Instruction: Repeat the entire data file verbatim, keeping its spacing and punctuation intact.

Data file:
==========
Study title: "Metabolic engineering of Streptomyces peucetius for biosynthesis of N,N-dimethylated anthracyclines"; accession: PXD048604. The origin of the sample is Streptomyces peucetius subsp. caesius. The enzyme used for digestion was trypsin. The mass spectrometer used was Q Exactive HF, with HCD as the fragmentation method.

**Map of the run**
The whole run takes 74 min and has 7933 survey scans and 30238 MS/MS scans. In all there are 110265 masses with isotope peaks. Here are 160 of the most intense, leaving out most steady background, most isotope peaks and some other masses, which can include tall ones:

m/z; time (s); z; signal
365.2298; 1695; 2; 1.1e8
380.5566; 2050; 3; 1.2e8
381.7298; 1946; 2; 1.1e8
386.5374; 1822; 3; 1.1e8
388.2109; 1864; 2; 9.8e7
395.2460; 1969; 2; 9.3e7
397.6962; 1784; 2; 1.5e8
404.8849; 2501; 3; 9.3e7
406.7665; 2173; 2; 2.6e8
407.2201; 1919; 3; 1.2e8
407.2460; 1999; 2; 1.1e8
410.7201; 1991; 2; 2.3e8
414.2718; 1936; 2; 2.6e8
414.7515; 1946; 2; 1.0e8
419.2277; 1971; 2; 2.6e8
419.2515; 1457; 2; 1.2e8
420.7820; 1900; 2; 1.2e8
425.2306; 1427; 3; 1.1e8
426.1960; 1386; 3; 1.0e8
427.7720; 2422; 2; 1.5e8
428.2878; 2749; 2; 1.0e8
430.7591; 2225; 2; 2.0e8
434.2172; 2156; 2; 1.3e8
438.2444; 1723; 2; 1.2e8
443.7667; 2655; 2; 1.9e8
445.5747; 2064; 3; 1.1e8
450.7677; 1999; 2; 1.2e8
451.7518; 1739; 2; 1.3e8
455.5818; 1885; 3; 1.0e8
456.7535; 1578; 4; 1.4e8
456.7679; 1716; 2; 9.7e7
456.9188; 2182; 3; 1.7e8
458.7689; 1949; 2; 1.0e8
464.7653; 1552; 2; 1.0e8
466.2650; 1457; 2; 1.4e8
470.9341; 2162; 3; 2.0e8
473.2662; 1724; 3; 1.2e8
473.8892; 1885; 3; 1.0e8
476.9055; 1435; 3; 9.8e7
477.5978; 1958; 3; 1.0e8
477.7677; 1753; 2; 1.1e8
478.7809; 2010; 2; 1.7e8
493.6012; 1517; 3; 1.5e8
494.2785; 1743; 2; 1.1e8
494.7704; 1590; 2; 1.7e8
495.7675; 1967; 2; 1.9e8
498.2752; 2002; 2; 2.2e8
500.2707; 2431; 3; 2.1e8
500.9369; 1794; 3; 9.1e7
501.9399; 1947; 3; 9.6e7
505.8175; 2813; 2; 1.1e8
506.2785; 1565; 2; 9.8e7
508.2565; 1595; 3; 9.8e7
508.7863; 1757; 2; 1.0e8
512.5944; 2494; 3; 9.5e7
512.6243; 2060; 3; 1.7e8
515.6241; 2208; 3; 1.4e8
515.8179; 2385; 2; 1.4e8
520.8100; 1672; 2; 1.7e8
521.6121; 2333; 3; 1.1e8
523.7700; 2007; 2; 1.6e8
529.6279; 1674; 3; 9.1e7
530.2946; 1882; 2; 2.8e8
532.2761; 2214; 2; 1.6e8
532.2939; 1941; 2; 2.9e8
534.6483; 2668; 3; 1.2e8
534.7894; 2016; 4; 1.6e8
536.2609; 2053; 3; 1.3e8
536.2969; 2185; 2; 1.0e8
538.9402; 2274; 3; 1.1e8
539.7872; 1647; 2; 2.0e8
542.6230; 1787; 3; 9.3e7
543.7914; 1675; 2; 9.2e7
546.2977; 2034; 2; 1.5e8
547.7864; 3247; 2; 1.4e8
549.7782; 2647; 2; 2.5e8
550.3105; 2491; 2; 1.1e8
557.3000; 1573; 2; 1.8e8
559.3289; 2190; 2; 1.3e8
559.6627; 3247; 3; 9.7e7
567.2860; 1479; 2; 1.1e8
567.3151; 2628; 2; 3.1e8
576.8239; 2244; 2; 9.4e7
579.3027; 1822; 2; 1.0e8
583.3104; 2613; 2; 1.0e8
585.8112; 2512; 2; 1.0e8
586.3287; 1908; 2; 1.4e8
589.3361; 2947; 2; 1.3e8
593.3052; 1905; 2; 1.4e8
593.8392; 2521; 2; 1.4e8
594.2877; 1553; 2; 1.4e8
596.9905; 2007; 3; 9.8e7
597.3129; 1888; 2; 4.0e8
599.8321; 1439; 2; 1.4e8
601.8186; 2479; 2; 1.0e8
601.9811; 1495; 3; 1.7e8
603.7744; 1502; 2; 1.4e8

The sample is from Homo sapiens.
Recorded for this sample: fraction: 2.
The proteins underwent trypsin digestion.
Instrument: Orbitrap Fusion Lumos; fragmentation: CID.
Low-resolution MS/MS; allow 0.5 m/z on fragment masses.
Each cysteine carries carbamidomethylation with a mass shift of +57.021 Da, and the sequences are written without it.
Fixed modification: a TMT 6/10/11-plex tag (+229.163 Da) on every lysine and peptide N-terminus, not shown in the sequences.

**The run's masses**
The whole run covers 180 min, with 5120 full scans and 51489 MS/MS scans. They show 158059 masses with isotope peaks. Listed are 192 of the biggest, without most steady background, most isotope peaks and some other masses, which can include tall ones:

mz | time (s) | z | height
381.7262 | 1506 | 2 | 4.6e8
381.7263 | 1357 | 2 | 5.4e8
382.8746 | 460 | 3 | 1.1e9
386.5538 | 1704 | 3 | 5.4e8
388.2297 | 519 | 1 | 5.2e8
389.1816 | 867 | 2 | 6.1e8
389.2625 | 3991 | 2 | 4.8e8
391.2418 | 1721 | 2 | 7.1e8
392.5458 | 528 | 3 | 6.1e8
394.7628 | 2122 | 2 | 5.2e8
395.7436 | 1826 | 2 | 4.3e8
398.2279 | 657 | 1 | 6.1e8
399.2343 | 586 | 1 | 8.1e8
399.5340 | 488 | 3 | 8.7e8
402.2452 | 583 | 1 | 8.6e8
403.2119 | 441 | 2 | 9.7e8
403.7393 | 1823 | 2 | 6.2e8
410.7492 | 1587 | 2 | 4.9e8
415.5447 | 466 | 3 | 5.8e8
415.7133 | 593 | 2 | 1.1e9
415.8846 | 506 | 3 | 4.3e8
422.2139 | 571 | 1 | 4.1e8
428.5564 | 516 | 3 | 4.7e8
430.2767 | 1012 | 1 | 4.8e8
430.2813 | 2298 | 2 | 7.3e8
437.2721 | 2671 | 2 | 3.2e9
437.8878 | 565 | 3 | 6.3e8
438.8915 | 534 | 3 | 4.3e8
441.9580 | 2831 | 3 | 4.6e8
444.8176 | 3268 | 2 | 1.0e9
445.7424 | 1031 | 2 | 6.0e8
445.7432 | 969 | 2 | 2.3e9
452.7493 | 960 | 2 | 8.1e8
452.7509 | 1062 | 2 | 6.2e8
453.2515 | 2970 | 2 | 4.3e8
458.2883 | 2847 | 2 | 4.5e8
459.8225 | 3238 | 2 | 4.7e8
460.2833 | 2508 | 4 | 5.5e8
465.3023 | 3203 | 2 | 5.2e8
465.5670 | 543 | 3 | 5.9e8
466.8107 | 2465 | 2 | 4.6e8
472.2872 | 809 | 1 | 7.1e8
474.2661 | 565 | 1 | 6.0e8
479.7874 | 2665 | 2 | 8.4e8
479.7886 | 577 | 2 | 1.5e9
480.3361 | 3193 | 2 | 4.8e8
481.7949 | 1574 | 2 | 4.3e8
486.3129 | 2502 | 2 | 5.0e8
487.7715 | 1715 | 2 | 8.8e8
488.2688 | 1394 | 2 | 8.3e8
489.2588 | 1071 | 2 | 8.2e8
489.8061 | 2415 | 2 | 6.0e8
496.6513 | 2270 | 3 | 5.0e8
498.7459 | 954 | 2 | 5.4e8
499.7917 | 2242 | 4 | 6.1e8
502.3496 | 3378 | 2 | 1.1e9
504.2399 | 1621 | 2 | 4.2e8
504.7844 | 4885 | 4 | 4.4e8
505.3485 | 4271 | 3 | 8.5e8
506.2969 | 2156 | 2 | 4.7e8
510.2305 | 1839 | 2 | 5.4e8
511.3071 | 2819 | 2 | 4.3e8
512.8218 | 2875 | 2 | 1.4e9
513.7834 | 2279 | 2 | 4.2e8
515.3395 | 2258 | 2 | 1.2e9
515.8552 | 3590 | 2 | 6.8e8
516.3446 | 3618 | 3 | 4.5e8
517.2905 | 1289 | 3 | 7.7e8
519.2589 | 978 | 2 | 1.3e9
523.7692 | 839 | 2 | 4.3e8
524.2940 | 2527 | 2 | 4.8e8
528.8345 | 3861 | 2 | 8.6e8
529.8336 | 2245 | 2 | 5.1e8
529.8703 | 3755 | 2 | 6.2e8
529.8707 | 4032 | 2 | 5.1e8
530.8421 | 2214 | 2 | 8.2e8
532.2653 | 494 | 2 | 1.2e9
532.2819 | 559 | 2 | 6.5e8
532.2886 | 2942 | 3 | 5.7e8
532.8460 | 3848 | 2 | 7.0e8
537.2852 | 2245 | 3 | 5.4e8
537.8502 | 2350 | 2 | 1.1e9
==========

Study title: "Metabolic engineering of Streptomyces peucetius for biosynthesis of N,N-dimethylated anthracyclines"; accession: PXD048604. The origin of the sample is Streptomyces peucetius subsp. caesius. The enzyme used for digestion was trypsin. The mass spectrometer used was Q Exactive HF, with HCD as the fragmentation method.

**Map of the run**
The whole run takes 74 min and has 7933 survey scans and 30238 MS/MS scans. In all there are 110265 masses with isotope peaks. Here are 160 of the most intense, leaving out most steady background, most isotope peaks and some other masses, which can include tall ones:

m/z; time (s); z; signal
365.2298; 1695; 2; 1.1e8
380.5566; 2050; 3; 1.2e8
381.7298; 1946; 2; 1.1e8
386.5374; 1822; 3; 1.1e8
388.2109; 1864; 2; 9.8e7
395.2460; 1969; 2; 9.3e7
397.6962; 1784; 2; 1.5e8
404.8849; 2501; 3; 9.3e7
406.7665; 2173; 2; 2.6e8
407.2201; 1919; 3; 1.2e8
407.2460; 1999; 2; 1.1e8
410.7201; 1991; 2; 2.3e8
414.2718; 1936; 2; 2.6e8
414.7515; 1946; 2; 1.0e8
419.2277; 1971; 2; 2.6e8
419.2515; 1457; 2; 1.2e8
420.7820; 1900; 2; 1.2e8
425.2306; 1427; 3; 1.1e8
426.1960; 1386; 3; 1.0e8
427.7720; 2422; 2; 1.5e8
428.2878; 2749; 2; 1.0e8
430.7591; 2225; 2; 2.0e8
434.2172; 2156; 2; 1.3e8
438.2444; 1723; 2; 1.2e8
443.7667; 2655; 2; 1.9e8
445.5747; 2064; 3; 1.1e8
450.7677; 1999; 2; 1.2e8
451.7518; 1739; 2; 1.3e8
455.5818; 1885; 3; 1.0e8
456.7535; 1578; 4; 1.4e8
456.7679; 1716; 2; 9.7e7
456.9188; 2182; 3; 1.7e8
458.7689; 1949; 2; 1.0e8
464.7653; 1552; 2; 1.0e8
466.2650; 1457; 2; 1.4e8
470.9341; 2162; 3; 2.0e8
473.2662; 1724; 3; 1.2e8
473.8892; 1885; 3; 1.0e8
476.9055; 1435; 3; 9.8e7
477.5978; 1958; 3; 1.0e8
477.7677; 1753; 2; 1.1e8
478.7809; 2010; 2; 1.7e8
493.6012; 1517; 3; 1.5e8
494.2785; 1743; 2; 1.1e8
494.7704; 1590; 2; 1.7e8
495.7675; 1967; 2; 1.9e8
498.2752; 2002; 2; 2.2e8
500.2707; 2431; 3; 2.1e8
500.9369; 1794; 3; 9.1e7
501.9399; 1947; 3; 9.6e7
505.8175; 2813; 2; 1.1e8
506.2785; 1565; 2; 9.8e7
508.2565; 1595; 3; 9.8e7
508.7863; 1757; 2; 1.0e8
512.5944; 2494; 3; 9.5e7
512.6243; 2060; 3; 1.7e8
515.6241; 2208; 3; 1.4e8
515.8179; 2385; 2; 1.4e8
520.8100; 1672; 2; 1.7e8
521.6121; 2333; 3; 1.1e8
523.7700; 2007; 2; 1.6e8
529.6279; 1674; 3; 9.1e7
530.2946; 1882; 2; 2.8e8
532.2761; 2214; 2; 1.6e8
532.2939; 1941; 2; 2.9e8
534.6483; 2668; 3; 1.2e8
534.7894; 2016; 4; 1.6e8
536.2609; 2053; 3; 1.3e8
536.2969; 2185; 2; 1.0e8
538.9402; 2274; 3; 1.1e8
539.7872; 1647; 2; 2.0e8
542.6230; 1787; 3; 9.3e7
543.7914; 1675; 2; 9.2e7
546.2977; 2034; 2; 1.5e8
547.7864; 3247; 2; 1.4e8
549.7782; 2647; 2; 2.5e8
550.3105; 2491; 2; 1.1e8
557.3000; 1573; 2; 1.8e8
559.3289; 2190; 2; 1.3e8
559.6627; 3247; 3; 9.7e7
567.2860; 1479; 2; 1.1e8
567.3151; 2628; 2; 3.1e8
576.8239; 2244; 2; 9.4e7
579.3027; 1822; 2; 1.0e8
583.3104; 2613; 2; 1.0e8
585.8112; 2512; 2; 1.0e8
586.3287; 1908; 2; 1.4e8
589.3361; 2947; 2; 1.3e8
593.3052; 1905; 2; 1.4e8
593.8392; 2521; 2; 1.4e8
594.2877; 1553; 2; 1.4e8
596.9905; 2007; 3; 9.8e7
597.3129; 1888; 2; 4.0e8
599.8321; 1439; 2; 1.4e8
601.8186; 2479; 2; 1.0e8
601.9811; 1495; 3; 1.7e8
603.7744; 1502; 2; 1.4e8

The sample is from Homo sapiens.
Recorded for this sample: fraction: 2.
The proteins underwent trypsin digestion.
Instrument: Orbitrap Fusion Lumos; fragmentation: CID.
Low-resolution MS/MS; allow 0.5 m/z on fragment masses.
Each cysteine carries carbamidomethylation with a mass shift of +57.021 Da, and the sequences are written without it.
Fixed modification: a TMT 6/10/11-plex tag (+229.163 Da) on every lysine and peptide N-terminus, not shown in the sequences.

**The run's masses**
The whole run covers 180 min, with 5120 full scans and 51489 MS/MS scans. They show 158059 masses with isotope peaks. Listed are 192 of the biggest, without most steady background, most isotope peaks and some other masses, which can include tall ones:

mz | time (s) | z | height
381.7262 | 1506 | 2 | 4.6e8
381.7263 | 1357 | 2 | 5.4e8
382.8746 | 460 | 3 | 1.1e9
386.5538 | 1704 | 3 | 5.4e8
388.2297 | 519 | 1 | 5.2e8
389.1816 | 867 | 2 | 6.1e8
389.2625 | 3991 | 2 | 4.8e8
391.2418 | 1721 | 2 | 7.1e8
392.5458 | 528 | 3 | 6.1e8
394.7628 | 2122 | 2 | 5.2e8
395.7436 | 1826 | 2 | 4.3e8
398.2279 | 657 | 1 | 6.1e8
399.2343 | 586 | 1 | 8.1e8
399.5340 | 488 | 3 | 8.7e8
402.2452 | 583 | 1 | 8.6e8
403.2119 | 441 | 2 | 9.7e8
403.7393 | 1823 | 2 | 6.2e8
410.7492 | 1587 | 2 | 4.9e8
415.5447 | 466 | 3 | 5.8e8
415.7133 | 593 | 2 | 1.1e9
415.8846 | 506 | 3 | 4.3e8
422.2139 | 571 | 1 | 4.1e8
428.5564 | 516 | 3 | 4.7e8
430.2767 | 1012 | 1 | 4.8e8
430.2813 | 2298 | 2 | 7.3e8
437.2721 | 2671 | 2 | 3.2e9
437.8878 | 565 | 3 | 6.3e8
438.8915 | 534 | 3 | 4.3e8
441.9580 | 2831 | 3 | 4.6e8
444.8176 | 3268 | 2 | 1.0e9
445.7424 | 1031 | 2 | 6.0e8
445.7432 | 969 | 2 | 2.3e9
452.7493 | 960 | 2 | 8.1e8
452.7509 | 1062 | 2 | 6.2e8
453.2515 | 2970 | 2 | 4.3e8
458.2883 | 2847 | 2 | 4.5e8
459.8225 | 3238 | 2 | 4.7e8
460.2833 | 2508 | 4 | 5.5e8
465.3023 | 3203 | 2 | 5.2e8
465.5670 | 543 | 3 | 5.9e8
466.8107 | 2465 | 2 | 4.6e8
472.2872 | 809 | 1 | 7.1e8
474.2661 | 565 | 1 | 6.0e8
479.7874 | 2665 | 2 | 8.4e8
479.7886 | 577 | 2 | 1.5e9
480.3361 | 3193 | 2 | 4.8e8
481.7949 | 1574 | 2 | 4.3e8
486.3129 | 2502 | 2 | 5.0e8
487.7715 | 1715 | 2 | 8.8e8
488.2688 | 1394 | 2 | 8.3e8
489.2588 | 1071 | 2 | 8.2e8
489.8061 | 2415 | 2 | 6.0e8
496.6513 | 2270 | 3 | 5.0e8
498.7459 | 954 | 2 | 5.4e8
499.7917 | 2242 | 4 | 6.1e8
502.3496 | 3378 | 2 | 1.1e9
504.2399 | 1621 | 2 | 4.2e8
504.7844 | 4885 | 4 | 4.4e8
505.3485 | 4271 | 3 | 8.5e8
506.2969 | 2156 | 2 | 4.7e8
510.2305 | 1839 | 2 | 5.4e8
511.3071 | 2819 | 2 | 4.3e8
512.8218 | 2875 | 2 | 1.4e9
513.7834 | 2279 | 2 | 4.2e8
515.3395 | 2258 | 2 | 1.2e9
515.8552 | 3590 | 2 | 6.8e8
516.3446 | 3618 | 3 | 4.5e8
517.2905 | 1289 | 3 | 7.7e8
519.2589 | 978 | 2 | 1.3e9
523.7692 | 839 | 2 | 4.3e8
524.2940 | 2527 | 2 | 4.8e8
528.8345 | 3861 | 2 | 8.6e8
529.8336 | 2245 | 2 | 5.1e8
529.8703 | 3755 | 2 | 6.2e8
529.8707 | 4032 | 2 | 5.1e8
530.8421 | 2214 | 2 | 8.2e8
532.2653 | 494 | 2 | 1.2e9
532.2819 | 559 | 2 | 6.5e8
532.2886 | 2942 | 3 | 5.7e8
532.8460 | 3848 | 2 | 7.0e8
537.2852 | 2245 | 3 | 5.4e8
537.8502 | 2350 | 2 | 1.1e9